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Nile + Melechesh + Bibleblack + Pressure Points + Goat The Head - 2/23/2011 - Nosturi - Helsinki

Five bands, man, this is going to be a loooong evening. With these thoughts in mind I started the mammoth marathon. If it were up to me, I would have coldly skipped the three first bands, since I hadn’t heard any of them beforehand, and was only really interested in Nile and Melechesh. Well, you never know what you might find amongst the warm-up acts.
The first band of the evening was a surprise act, only added to the Nosturi site during the day. Goat the Head was quite a sight; everyone was wearing orange overalls, the vocalist even having some sort of face-paint and a wolf pelt on his head. The band proclaimed to play ’primal Norwegian death metal’, which actually describes the music pretty well. However, when the vocalist grabbed an orange hand-held synth the sight was incredible surreal. It’s difficult to say anything about the songs themselves, mostly they consisted of double bass drumming and the vocalist grunting something incoherently. All-in-all, the combination of overalls, primal sound, strange vocalizing and synth beeping made for a really comical act, although a simple and slightly groovy one at that.

Pressure Points was clearly the odd one out this evening. Clean vocals and chill and mellow parts made the band stand out. “Music to rub tits to, for death metal fanatics”, as the band themselves put it. Although the songs were pretty complex and had varying vocals and rhythmic elements, the final result was still boring and bland. The band makes safe music: it’s non-disturbing background music. Once it’s over one can’t remember a single beat or part. An utterly pointless addition to the roster.

My expectations on Bibleblack were quite wrong; expecting low grunts, the vocalist was a surprise with his strong semi-clean vocals. The band plays fast-and-forward rolling metal. The band’s guitarists are known from bands like King Diamond and Memory Garden. Even though Bibleblack isn’t very brutal, it felt a really nice deviation after the boring Pressure Points. The demonic vocalist was quite good and the band’s music is technically competent but, at least to me, ultimately soulless. Sadly the band falls into the “3/5, okay-ish” category. They ended their set with a couple of awfully boring rock covers, another minus in my book.

At this point the empty hall in which Goat the Head had to open, was nice and packed with people. An acoustic intro creates an oriental feeling and Melechesh enters the stage to a cheering crowd. Immediately my attention is drawn to the guitarist who had fashioned a ninja hood out of his t-shirt. The band’s sound was a bit dry and thin, which is a shame. Some might argue that this type of sound suits a black metal band, but I prefer a meatier, fuller sound. The audience was really on fire and furious moshing ensued. The nice oriental breaks really brought some good relief from the constant barrage of drum artillery, which can get a bit boring having listened to it for hours on end. The band played a versatile set to an adoring crowd, but somehow they didn’t feel quite as electrifying as in last year’s Jalometalli festival. Might have just been the tiredness of the reporter, though.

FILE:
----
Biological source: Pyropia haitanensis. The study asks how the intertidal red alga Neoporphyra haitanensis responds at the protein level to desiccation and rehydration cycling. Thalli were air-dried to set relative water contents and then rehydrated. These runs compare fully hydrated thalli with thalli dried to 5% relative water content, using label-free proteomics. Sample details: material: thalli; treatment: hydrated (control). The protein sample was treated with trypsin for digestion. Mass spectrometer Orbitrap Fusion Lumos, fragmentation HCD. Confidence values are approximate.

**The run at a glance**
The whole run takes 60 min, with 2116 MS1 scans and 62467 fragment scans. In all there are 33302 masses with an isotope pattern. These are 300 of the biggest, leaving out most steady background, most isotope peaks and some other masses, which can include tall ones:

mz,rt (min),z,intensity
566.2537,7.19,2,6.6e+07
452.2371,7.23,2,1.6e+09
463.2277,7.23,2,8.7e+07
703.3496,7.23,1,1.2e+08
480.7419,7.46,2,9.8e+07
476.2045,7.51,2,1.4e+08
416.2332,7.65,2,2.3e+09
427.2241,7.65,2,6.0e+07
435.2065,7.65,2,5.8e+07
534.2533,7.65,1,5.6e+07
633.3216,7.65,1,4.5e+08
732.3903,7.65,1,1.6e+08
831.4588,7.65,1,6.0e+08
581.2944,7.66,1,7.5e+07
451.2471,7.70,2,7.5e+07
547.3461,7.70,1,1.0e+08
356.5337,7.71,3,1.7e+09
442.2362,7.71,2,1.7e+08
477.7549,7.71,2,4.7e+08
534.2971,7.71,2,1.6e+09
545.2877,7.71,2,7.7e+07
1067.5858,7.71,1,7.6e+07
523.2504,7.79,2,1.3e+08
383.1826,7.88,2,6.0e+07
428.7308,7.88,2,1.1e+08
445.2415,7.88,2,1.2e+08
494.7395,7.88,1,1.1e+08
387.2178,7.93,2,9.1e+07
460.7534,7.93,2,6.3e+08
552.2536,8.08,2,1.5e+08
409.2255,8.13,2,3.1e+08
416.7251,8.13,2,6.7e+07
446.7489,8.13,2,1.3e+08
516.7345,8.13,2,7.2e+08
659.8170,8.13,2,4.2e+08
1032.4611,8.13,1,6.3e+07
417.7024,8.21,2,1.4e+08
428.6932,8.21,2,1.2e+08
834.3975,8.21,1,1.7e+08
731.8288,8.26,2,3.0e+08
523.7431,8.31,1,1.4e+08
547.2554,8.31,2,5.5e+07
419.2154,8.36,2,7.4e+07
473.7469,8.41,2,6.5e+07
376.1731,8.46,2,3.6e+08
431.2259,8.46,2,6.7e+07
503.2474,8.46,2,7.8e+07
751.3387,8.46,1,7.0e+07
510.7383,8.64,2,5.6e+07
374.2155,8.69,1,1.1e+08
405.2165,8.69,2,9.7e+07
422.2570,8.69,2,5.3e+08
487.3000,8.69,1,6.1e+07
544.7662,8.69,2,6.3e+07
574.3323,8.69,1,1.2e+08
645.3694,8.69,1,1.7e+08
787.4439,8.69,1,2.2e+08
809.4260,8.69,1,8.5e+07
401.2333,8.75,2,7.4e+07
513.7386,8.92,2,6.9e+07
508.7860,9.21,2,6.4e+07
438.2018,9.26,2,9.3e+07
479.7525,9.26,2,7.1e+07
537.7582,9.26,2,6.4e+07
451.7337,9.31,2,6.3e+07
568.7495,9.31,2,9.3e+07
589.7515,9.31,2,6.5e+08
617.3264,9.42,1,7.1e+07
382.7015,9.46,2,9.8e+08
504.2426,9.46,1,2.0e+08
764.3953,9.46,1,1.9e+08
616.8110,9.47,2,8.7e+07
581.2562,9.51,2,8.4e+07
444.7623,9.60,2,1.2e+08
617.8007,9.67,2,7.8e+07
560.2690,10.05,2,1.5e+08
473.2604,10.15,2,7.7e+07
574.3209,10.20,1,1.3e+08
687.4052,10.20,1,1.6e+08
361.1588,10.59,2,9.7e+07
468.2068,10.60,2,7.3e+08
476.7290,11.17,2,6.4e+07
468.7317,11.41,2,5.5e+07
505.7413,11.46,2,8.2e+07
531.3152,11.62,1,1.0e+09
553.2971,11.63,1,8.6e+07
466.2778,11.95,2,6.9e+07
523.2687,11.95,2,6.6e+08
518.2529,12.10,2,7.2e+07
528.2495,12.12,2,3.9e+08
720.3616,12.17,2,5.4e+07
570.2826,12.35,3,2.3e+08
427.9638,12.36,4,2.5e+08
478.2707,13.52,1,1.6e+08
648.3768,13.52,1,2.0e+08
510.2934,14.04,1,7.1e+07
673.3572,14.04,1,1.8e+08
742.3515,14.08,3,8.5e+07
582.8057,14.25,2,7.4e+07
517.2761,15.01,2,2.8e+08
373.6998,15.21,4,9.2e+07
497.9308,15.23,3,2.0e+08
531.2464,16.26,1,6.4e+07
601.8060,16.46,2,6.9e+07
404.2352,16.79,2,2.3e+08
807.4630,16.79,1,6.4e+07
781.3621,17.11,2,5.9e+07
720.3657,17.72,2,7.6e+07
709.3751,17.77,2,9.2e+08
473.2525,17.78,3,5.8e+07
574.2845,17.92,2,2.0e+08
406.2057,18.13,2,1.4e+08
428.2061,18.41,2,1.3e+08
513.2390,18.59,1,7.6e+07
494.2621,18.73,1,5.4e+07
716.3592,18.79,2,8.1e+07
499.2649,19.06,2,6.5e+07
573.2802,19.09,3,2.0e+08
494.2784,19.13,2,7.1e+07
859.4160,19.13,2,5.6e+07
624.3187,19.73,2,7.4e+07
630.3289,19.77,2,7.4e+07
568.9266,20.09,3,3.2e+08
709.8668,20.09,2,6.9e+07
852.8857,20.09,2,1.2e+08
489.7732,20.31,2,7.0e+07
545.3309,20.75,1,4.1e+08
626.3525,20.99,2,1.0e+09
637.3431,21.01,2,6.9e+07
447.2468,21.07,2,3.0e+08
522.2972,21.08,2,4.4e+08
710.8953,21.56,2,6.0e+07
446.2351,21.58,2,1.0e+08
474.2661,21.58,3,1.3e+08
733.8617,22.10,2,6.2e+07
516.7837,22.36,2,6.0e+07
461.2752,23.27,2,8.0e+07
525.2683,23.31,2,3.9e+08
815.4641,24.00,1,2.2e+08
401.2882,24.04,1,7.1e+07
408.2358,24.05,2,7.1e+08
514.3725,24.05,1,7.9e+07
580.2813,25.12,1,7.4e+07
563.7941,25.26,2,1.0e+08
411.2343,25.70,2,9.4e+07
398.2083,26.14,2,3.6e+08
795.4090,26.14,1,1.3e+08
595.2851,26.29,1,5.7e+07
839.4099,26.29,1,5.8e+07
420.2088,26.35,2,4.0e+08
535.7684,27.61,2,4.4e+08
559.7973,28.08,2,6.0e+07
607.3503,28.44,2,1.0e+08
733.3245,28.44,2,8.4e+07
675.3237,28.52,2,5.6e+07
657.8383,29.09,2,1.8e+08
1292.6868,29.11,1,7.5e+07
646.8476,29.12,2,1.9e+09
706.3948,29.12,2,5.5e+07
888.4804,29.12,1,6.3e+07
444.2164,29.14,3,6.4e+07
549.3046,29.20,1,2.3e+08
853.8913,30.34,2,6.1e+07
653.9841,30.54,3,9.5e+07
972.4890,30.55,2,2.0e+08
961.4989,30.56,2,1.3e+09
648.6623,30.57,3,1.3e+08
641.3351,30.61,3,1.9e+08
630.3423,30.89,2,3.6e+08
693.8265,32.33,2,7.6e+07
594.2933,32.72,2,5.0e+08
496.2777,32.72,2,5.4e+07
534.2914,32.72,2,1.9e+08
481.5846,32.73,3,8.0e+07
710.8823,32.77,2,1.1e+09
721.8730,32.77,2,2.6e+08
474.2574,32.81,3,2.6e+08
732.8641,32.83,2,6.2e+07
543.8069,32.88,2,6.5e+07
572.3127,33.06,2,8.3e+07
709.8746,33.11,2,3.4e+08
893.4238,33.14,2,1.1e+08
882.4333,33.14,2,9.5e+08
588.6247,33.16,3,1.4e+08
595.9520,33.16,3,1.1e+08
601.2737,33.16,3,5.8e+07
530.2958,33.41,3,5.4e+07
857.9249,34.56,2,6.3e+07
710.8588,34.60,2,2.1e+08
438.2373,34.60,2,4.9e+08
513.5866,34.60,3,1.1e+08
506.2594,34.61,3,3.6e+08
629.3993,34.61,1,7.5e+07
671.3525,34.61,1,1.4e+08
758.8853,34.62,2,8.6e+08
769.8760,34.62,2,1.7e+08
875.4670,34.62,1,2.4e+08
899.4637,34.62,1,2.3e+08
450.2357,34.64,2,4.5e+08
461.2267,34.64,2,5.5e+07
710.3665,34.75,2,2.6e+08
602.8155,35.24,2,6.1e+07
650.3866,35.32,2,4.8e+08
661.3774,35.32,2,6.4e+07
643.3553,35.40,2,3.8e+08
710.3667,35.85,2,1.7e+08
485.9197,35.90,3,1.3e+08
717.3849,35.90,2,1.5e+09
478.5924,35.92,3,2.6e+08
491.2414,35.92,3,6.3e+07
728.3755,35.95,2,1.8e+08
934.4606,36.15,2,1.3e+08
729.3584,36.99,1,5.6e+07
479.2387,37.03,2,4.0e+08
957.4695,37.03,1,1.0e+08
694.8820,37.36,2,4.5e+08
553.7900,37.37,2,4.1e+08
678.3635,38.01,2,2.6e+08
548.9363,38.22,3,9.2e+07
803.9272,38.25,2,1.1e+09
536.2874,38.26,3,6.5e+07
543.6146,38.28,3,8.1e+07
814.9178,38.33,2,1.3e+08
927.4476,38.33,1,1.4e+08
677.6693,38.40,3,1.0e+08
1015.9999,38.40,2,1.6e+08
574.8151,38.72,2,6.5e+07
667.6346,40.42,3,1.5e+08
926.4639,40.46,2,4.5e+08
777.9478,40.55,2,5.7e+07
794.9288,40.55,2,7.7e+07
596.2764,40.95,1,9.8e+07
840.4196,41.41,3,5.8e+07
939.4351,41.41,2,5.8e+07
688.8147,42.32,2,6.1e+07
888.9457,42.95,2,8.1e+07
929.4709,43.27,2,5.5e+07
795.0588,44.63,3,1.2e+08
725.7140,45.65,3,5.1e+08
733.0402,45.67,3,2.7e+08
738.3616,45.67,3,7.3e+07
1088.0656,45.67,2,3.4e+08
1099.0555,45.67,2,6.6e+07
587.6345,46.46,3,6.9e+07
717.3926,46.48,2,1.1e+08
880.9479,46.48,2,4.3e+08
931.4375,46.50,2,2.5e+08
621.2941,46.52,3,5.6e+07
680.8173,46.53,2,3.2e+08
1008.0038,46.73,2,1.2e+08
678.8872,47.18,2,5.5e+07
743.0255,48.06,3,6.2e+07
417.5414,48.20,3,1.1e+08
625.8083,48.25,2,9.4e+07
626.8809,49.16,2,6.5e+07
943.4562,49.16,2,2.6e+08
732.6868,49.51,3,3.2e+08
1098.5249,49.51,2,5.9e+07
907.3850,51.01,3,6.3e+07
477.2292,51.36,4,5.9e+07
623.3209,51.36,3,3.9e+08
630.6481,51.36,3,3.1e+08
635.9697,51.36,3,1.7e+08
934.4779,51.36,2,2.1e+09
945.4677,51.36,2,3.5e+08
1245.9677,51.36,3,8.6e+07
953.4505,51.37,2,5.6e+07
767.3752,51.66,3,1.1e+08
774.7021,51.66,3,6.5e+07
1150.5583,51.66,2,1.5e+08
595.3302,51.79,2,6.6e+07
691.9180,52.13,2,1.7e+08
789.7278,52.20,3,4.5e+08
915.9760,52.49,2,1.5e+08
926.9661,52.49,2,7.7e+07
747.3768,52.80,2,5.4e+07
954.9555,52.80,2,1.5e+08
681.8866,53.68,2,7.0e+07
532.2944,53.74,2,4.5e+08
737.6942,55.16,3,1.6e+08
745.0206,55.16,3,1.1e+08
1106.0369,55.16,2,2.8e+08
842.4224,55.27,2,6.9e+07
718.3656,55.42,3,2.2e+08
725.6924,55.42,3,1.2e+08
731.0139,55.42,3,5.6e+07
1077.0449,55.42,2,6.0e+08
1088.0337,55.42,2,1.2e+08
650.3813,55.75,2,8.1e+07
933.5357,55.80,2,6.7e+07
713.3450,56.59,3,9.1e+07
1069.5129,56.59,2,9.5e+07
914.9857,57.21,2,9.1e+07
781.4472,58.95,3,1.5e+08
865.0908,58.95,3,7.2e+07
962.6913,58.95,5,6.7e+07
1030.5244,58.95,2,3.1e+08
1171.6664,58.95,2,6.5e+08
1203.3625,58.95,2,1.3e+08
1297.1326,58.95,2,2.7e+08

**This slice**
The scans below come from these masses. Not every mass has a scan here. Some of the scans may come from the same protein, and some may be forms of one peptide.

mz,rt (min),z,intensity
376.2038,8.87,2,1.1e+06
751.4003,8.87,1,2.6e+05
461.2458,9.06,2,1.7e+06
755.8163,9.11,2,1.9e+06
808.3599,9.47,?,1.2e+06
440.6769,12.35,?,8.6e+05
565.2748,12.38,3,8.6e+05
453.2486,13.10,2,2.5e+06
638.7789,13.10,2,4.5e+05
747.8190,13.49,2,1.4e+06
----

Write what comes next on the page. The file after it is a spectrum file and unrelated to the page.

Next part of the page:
Nile. What can one really say of such an incredibly talented and technically superior band? I’ve seen them live at least five times and even met George Kollias at the Finnish Metal Expo a few years back. Only bad thing I can say about them is that, for me, they are best enjoyed on CD at home, not live on a gig. The really low tunings and guttural vocals usually always make everything into a muddled blur, since no venue seems to suit the low soundscape of the band. The same was true even this evening. Even if one knows the songs and really likes the band, it all starts to sound the same, especially if one has been listening to gigs for five hours.
The venue was packed full, and the chants were echoing off the walls well before Nile entered the stage. Something that was different from my previous encounters with the band was the a-lot-bigger part of the bass player Chris Lollis. He was mostly responsible for the speaks and enticing the crowd to go nuts. He also sang a lot of the lead vocals, leaving Karl Sanders and Dallas Toler-Wade to play a smaller part in the vocalizing. To me, three vocalist of the same kind is a bit too much, honestly. Memorable parts of the gig were the phallic guitar of Dallas and the the story Lollis told. He claimed that last three times the band played here a guy had threatened to hurt them if they don’t play a specific song. So they dedicated the song to that guy’s mother, since she too had wanted to hear the “ARRA ARRA ARRA DAGON DAGON DAGON” song.
They ended their set with “Lashed to the Slave Stick” and didn’t play an encore. Even though they had almost 1,5 hours reserved for them they only played for about an hour. This wasn’t such a bad thing to me at least, since I was relieved to get home and sleep. There’s just no point to these five band marathons, especially if there’s a band that quite clearly doesn’t fit in and who the crowd almost detests (Pressure Points, I’m looking at you.). The two main bands played really good sets, but they could have very well just toured by themselves.




Pressure Points

Goat The Head

Report a cura di Markus Karppinen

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